By Chris Kieffer/NEMS Daily Journal
Christina Dooley unveiled a particularly large piece of art last week at Saltillo Elementary School.
As part of her senior project, Dooley, a senior at Tupelo High School, worked with a class of nine special education pre-kindergarten students at Saltillo Elementary.
With her help, they created an 8-by-8-foot painting that the students can hang in their classrooms. Each of the students added a handprint to the work.
As the school year rolls into its last quarter, many students like Dooley will be unveiling senior projects. Fellow Tupelo senior Jeff McIntosh created a step team that has performed throughout the community. Other Tupelo seniors will use their new laptops to execute the projects.
Danny Oswalt, who teaches English IV at Itawamba Agricultural High School, said senior projects are both more pleasant and productive than senior English research papers.
Oswalt said that students benefit from working with a mentor who “provides not only information for the paper, but also guides the student” in creating the project.
The student learns from someone directly involved in their field of interest, and he or she also must use that knowledge to serve the community.
Dooley’s mentor was Lissa Doorenbos, the special education preschool teacher at Saltillo Elementary. Doorenbos said her students really benefited from the roughly 40 hours they worked with Dooley. They also gained self-confidence from creating their own art work.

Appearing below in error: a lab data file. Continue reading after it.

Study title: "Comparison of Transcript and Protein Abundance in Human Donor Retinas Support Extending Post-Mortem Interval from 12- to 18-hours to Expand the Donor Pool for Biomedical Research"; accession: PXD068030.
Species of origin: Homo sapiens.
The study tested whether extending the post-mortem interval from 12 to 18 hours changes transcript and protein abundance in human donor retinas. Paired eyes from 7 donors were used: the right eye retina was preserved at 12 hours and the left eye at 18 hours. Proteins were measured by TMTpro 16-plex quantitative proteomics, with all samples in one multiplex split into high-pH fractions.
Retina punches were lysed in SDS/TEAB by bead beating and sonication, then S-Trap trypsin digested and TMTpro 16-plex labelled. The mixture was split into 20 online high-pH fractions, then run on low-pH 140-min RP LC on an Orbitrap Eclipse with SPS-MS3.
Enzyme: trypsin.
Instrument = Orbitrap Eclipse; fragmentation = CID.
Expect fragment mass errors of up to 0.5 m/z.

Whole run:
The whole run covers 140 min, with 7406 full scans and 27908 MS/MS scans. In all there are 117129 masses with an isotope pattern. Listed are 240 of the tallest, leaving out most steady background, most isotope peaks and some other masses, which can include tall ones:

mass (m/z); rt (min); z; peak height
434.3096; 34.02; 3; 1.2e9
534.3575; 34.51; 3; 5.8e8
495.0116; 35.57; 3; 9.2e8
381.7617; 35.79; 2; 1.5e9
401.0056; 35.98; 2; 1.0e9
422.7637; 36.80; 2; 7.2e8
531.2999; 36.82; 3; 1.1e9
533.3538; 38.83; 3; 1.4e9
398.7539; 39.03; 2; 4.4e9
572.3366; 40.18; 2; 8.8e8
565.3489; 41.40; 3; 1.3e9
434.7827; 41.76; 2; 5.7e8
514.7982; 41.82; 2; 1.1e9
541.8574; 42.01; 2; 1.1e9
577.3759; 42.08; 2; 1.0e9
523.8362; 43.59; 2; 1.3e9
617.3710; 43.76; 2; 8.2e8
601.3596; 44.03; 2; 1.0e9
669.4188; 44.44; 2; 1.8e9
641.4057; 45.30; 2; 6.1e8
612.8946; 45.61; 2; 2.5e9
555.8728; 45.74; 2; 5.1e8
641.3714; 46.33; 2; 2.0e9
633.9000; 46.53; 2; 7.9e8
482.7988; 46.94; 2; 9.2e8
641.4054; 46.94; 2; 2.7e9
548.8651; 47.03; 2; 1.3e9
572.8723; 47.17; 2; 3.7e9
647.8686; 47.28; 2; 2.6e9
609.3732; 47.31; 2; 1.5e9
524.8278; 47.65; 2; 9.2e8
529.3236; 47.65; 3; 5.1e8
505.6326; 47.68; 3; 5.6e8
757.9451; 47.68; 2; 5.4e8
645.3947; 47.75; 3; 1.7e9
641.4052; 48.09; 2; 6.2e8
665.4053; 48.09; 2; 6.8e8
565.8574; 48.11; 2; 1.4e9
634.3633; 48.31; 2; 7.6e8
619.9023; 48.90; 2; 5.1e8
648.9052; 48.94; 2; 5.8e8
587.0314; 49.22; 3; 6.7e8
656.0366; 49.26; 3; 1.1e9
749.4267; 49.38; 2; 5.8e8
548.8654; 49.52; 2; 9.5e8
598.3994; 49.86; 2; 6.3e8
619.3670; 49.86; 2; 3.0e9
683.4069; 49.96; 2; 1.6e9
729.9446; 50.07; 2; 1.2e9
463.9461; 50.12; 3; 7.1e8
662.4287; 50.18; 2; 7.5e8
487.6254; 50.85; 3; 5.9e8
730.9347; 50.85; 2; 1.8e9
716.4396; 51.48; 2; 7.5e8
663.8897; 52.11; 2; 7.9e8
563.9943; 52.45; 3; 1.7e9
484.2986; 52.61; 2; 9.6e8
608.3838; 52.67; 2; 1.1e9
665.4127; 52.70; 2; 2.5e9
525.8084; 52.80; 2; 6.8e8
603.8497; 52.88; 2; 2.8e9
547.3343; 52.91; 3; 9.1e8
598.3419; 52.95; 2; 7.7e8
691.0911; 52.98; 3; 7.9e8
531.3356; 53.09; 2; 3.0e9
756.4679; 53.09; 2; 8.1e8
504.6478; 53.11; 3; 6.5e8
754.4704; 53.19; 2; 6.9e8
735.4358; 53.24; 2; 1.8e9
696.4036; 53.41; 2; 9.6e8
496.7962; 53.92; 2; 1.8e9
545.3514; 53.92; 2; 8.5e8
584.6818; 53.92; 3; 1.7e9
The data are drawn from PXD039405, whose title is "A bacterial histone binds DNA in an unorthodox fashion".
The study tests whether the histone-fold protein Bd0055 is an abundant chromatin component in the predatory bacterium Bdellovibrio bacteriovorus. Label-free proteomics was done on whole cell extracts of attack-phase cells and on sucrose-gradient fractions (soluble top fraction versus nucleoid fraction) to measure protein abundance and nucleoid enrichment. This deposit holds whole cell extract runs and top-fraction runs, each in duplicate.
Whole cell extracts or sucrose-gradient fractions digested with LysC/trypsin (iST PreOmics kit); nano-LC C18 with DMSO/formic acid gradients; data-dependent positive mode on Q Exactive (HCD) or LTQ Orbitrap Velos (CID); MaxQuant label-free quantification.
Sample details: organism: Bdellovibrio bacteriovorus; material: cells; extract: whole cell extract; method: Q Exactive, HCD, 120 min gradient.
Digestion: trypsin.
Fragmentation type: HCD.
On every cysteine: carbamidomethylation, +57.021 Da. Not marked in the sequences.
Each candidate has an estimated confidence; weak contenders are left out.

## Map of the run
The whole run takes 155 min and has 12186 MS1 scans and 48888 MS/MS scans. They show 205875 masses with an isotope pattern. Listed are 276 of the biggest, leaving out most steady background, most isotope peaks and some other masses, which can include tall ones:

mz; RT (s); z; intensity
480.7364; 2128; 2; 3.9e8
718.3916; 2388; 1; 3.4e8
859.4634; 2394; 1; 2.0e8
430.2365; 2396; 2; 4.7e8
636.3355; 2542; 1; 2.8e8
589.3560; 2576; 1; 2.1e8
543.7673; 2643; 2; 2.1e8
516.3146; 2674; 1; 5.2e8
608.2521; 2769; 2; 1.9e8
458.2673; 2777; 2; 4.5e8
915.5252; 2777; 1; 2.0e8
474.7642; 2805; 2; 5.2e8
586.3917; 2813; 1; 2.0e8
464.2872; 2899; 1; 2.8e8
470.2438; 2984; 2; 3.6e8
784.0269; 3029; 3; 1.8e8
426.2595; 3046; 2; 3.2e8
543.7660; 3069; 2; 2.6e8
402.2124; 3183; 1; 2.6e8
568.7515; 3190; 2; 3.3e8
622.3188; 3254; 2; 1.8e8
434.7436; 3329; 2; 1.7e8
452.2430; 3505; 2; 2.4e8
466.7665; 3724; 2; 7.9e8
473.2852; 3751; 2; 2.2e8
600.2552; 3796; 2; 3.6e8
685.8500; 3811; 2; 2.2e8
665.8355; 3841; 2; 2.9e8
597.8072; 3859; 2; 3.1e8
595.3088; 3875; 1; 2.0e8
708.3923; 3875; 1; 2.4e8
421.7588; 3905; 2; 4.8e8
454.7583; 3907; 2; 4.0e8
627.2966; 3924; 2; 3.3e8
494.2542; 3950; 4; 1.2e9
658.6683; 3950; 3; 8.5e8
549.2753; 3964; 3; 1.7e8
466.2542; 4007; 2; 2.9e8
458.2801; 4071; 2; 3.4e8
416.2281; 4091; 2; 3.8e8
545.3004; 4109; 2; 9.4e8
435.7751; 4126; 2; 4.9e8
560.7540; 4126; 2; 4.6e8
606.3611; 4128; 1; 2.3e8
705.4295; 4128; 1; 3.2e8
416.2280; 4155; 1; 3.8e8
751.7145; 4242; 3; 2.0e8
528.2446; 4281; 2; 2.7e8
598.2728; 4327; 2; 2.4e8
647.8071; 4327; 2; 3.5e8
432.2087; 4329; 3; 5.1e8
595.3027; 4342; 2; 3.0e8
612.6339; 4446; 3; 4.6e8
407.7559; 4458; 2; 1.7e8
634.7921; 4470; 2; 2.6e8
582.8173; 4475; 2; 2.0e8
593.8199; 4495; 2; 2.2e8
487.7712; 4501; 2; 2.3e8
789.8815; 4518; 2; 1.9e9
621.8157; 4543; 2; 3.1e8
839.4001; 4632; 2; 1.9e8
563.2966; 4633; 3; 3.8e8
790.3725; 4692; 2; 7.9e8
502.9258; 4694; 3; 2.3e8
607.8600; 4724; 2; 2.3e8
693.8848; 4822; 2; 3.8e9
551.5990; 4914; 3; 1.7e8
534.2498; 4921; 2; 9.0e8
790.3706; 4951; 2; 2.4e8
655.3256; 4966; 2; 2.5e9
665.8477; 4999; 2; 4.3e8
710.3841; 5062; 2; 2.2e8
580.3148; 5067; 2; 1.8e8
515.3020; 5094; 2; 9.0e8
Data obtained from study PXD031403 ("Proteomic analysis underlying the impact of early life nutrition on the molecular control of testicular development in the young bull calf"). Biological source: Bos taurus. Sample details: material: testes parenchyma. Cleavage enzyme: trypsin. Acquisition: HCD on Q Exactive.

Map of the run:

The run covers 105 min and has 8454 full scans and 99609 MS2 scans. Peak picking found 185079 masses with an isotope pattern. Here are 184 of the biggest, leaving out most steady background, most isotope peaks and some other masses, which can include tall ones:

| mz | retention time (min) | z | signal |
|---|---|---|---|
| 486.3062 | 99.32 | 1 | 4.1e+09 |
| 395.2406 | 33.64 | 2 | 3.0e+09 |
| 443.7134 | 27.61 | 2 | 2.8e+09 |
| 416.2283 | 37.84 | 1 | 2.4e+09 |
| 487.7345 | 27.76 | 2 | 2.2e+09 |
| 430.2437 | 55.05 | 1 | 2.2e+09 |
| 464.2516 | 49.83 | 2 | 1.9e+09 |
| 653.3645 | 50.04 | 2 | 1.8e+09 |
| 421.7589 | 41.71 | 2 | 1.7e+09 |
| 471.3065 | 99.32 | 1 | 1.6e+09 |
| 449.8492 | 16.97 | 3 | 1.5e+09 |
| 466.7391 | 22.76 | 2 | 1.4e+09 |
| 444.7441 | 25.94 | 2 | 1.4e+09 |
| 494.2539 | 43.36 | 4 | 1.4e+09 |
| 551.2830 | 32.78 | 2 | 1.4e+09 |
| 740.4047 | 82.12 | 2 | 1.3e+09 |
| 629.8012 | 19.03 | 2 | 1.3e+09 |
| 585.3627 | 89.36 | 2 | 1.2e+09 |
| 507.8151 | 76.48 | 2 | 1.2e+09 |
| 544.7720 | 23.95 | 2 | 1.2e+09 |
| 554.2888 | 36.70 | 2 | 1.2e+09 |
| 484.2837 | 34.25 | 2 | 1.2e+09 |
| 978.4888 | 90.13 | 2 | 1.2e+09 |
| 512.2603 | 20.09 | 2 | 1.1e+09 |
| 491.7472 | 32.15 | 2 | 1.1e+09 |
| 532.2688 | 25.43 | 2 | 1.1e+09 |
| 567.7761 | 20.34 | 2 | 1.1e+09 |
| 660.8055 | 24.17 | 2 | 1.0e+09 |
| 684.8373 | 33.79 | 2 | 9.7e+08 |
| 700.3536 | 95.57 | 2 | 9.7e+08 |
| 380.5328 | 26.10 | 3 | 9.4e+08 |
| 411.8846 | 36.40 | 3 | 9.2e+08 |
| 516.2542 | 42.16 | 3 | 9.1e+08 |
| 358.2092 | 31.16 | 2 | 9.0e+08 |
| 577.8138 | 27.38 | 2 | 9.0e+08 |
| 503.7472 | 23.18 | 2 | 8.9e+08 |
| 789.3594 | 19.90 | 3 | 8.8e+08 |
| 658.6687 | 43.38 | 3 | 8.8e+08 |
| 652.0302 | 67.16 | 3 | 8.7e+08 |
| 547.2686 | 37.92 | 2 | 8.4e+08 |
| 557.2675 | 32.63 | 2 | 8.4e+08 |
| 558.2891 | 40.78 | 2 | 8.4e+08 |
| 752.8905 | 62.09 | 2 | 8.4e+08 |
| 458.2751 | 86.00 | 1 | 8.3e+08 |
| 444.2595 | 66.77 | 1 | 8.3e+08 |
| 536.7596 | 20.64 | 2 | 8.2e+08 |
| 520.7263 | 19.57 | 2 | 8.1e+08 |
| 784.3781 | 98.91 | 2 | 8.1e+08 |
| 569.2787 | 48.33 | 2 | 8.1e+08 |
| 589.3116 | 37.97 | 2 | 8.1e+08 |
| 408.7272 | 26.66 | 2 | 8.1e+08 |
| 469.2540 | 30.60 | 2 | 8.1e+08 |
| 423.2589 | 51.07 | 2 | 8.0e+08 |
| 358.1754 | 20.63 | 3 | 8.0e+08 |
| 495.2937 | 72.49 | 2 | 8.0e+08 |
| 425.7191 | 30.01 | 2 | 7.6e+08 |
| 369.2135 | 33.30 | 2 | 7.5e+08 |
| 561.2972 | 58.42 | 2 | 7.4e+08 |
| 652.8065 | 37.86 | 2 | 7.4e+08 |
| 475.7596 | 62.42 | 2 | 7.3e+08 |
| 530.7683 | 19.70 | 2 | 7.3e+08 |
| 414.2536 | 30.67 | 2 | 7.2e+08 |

“She brought such a vitality into the classroom and her enthusiasm for art,” Doorenbos said. “She was contagious, and the children responded to that very quickly. They learned so many things we were already working on in the curriculum, but the art made it personal for each child.”
Dooley said she’s always had a heart for students with mental or physical developmental delays. She wanted to use art because it allows the students to verbalize what they’re feeling.
While completing the project, she also learned a valuable lesson.
“I’ve learned that I have to be a whole lot more patient with kids,” Dooley said. “Sometimes you think things will go one way, but it goes a totally different way. Everything won’t work out as you planned, but it will all work out in the end.”
Contact Chris Kieffer at (662) 678-1590 or firstname.lastname@example.org.